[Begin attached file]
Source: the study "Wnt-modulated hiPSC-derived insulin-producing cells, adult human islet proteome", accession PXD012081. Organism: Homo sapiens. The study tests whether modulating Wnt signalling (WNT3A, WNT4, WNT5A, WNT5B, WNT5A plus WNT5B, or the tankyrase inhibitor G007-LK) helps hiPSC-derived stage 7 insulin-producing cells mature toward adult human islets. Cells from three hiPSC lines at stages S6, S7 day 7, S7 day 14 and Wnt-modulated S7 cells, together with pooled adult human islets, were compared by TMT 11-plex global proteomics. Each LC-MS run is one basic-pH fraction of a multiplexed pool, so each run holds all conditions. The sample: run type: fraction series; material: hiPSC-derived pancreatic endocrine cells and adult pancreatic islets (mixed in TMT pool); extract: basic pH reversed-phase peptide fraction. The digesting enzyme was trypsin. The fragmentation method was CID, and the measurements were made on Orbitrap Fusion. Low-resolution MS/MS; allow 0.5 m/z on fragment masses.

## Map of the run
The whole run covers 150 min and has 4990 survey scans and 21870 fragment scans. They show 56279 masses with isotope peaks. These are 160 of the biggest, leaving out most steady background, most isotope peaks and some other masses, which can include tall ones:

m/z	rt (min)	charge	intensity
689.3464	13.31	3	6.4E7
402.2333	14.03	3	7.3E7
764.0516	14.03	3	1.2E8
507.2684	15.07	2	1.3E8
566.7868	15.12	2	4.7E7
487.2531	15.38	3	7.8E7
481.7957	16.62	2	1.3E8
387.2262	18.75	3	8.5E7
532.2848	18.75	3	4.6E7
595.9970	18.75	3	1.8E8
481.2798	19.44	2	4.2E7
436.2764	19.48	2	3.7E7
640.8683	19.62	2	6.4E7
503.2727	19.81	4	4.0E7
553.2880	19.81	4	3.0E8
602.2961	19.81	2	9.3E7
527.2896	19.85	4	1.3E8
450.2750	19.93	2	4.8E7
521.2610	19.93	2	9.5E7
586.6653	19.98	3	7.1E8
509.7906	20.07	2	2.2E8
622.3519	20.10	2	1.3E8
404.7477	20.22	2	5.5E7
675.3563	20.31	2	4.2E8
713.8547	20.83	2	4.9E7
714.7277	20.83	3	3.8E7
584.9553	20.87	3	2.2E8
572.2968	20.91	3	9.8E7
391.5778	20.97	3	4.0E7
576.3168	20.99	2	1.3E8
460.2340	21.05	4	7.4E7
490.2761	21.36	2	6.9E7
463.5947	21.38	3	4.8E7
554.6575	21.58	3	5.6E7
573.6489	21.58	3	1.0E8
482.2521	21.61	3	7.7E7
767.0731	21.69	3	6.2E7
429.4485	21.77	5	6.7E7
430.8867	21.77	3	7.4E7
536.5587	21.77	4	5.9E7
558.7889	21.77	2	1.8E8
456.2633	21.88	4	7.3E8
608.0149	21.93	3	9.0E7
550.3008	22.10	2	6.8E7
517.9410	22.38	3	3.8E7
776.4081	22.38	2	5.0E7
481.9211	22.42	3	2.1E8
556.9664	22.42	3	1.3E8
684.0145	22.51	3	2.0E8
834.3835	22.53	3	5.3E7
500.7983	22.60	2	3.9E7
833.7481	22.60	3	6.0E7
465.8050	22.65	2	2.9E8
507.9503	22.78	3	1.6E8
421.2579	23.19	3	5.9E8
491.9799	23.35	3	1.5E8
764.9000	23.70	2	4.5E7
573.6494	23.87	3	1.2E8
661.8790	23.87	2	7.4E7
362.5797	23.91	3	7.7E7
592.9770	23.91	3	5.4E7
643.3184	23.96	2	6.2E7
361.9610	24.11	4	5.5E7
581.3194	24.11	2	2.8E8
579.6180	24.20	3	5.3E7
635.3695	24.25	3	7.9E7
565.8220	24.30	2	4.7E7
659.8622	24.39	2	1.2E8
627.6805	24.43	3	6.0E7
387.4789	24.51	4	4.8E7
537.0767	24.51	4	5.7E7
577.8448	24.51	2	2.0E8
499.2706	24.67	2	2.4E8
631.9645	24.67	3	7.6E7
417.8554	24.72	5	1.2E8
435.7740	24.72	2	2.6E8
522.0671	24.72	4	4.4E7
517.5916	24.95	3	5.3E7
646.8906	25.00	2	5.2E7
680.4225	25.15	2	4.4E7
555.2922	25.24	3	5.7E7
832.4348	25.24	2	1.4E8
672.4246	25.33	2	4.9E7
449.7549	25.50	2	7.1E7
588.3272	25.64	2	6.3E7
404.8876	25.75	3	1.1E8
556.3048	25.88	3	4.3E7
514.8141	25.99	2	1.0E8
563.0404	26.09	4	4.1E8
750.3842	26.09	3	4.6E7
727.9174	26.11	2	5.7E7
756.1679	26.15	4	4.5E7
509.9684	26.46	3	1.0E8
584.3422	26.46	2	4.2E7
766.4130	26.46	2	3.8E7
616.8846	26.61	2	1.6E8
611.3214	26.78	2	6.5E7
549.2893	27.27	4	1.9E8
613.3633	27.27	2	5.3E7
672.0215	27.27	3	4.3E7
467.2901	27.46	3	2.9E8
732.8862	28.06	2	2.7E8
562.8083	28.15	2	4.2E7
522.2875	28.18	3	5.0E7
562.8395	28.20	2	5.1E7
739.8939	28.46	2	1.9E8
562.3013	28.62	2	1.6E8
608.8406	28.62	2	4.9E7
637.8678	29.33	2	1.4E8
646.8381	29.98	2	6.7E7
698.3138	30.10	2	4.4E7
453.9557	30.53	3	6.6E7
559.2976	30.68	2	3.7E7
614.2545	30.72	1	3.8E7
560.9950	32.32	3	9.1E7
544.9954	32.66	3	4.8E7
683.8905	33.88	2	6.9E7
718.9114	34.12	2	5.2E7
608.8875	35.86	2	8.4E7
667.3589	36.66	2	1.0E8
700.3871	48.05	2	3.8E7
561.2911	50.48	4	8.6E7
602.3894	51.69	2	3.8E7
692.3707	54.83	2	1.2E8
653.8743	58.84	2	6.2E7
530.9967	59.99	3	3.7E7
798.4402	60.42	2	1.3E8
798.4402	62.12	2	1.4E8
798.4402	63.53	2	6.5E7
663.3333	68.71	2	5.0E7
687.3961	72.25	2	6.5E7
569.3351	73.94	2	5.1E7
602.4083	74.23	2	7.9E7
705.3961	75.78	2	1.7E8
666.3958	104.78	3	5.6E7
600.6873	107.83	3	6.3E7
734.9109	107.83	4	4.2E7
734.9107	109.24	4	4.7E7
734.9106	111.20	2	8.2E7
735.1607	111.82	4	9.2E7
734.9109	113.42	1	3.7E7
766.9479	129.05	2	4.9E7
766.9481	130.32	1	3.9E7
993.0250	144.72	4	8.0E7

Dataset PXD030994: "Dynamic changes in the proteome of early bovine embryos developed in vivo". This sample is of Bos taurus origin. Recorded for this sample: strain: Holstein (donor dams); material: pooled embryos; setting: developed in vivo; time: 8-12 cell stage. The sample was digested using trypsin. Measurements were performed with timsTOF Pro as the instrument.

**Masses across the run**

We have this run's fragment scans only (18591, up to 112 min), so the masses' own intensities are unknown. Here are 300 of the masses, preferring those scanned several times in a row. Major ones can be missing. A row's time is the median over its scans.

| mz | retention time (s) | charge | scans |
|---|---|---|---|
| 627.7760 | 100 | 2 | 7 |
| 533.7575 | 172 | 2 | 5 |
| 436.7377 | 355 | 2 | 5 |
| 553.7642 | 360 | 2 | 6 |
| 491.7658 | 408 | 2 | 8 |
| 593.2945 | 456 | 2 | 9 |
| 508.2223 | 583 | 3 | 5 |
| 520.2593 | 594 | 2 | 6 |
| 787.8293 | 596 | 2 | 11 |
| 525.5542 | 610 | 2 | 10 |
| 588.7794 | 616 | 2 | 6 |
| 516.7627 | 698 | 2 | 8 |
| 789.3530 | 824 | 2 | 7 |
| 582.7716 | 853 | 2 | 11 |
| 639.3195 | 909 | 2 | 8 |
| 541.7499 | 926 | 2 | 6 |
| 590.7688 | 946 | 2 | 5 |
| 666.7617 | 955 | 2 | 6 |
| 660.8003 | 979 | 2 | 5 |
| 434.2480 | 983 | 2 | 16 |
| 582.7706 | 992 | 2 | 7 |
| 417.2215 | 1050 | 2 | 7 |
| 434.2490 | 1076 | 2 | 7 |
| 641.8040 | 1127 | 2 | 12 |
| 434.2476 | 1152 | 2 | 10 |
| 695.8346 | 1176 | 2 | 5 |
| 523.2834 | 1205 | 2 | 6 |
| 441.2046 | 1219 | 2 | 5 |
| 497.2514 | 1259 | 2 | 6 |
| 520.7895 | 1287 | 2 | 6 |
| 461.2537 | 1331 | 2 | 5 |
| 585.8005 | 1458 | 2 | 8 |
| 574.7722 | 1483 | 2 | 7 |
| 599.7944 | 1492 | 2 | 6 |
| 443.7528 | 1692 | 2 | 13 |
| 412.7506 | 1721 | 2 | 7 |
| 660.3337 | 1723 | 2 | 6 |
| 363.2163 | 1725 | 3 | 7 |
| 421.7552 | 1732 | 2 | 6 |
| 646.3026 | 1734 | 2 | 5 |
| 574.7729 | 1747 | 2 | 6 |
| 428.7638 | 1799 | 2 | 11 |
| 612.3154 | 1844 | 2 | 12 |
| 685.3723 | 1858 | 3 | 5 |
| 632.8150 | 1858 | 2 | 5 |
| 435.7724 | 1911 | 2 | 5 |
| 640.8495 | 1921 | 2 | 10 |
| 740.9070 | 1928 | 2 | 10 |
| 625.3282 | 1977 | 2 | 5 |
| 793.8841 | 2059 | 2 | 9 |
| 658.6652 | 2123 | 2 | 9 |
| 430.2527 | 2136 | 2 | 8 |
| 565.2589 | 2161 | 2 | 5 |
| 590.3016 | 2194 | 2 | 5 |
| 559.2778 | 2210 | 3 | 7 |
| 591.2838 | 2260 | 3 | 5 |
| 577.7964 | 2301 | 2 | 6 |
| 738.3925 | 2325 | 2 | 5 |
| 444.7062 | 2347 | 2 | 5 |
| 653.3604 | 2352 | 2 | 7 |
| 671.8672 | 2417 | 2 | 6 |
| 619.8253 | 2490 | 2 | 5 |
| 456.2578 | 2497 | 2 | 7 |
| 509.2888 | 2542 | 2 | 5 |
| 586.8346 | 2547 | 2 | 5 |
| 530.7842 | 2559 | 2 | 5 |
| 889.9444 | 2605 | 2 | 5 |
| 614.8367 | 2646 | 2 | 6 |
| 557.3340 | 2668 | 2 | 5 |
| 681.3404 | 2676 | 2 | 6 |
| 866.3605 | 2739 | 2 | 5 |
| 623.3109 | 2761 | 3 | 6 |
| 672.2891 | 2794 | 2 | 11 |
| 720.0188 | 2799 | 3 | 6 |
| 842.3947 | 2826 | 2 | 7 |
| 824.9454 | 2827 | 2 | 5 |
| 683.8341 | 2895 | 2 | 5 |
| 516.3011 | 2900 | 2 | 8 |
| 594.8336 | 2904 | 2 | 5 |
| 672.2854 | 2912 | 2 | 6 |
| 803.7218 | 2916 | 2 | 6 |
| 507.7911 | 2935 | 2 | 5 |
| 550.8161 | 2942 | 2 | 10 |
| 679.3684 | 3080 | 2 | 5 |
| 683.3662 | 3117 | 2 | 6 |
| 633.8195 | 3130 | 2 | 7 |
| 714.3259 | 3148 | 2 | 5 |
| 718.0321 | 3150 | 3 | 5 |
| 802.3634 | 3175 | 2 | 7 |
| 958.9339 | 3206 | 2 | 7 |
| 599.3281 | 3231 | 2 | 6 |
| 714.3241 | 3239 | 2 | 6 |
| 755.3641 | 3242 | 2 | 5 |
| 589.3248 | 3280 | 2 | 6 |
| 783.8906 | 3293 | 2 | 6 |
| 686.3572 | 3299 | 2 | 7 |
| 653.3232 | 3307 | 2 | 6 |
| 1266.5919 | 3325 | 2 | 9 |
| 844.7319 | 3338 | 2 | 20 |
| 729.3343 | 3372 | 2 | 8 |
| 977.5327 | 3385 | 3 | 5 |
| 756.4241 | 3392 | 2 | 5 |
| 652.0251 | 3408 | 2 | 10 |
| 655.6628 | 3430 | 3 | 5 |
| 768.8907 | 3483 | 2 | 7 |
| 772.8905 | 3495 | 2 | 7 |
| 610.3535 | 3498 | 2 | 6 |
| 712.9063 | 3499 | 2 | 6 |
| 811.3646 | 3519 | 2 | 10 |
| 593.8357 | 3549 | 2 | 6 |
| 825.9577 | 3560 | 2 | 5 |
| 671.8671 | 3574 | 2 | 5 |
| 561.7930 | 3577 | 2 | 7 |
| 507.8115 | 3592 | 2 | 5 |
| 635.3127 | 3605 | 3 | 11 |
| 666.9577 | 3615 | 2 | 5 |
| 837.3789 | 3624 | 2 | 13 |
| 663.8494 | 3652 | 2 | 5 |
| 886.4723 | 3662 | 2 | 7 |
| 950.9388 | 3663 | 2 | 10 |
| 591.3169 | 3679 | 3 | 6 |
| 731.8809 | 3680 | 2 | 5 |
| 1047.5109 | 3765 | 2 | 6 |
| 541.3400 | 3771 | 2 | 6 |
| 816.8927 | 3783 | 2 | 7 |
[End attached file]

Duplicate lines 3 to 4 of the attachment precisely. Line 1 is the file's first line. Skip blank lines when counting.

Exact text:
The whole run covers 150 min and has 4990 survey scans and 21870 fragment scans. They show 56279 masses with isotope peaks. These are 160 of the biggest, leaving out most steady background, most isotope peaks and some other masses, which can include tall ones:

m/z	rt (min)	charge	intensity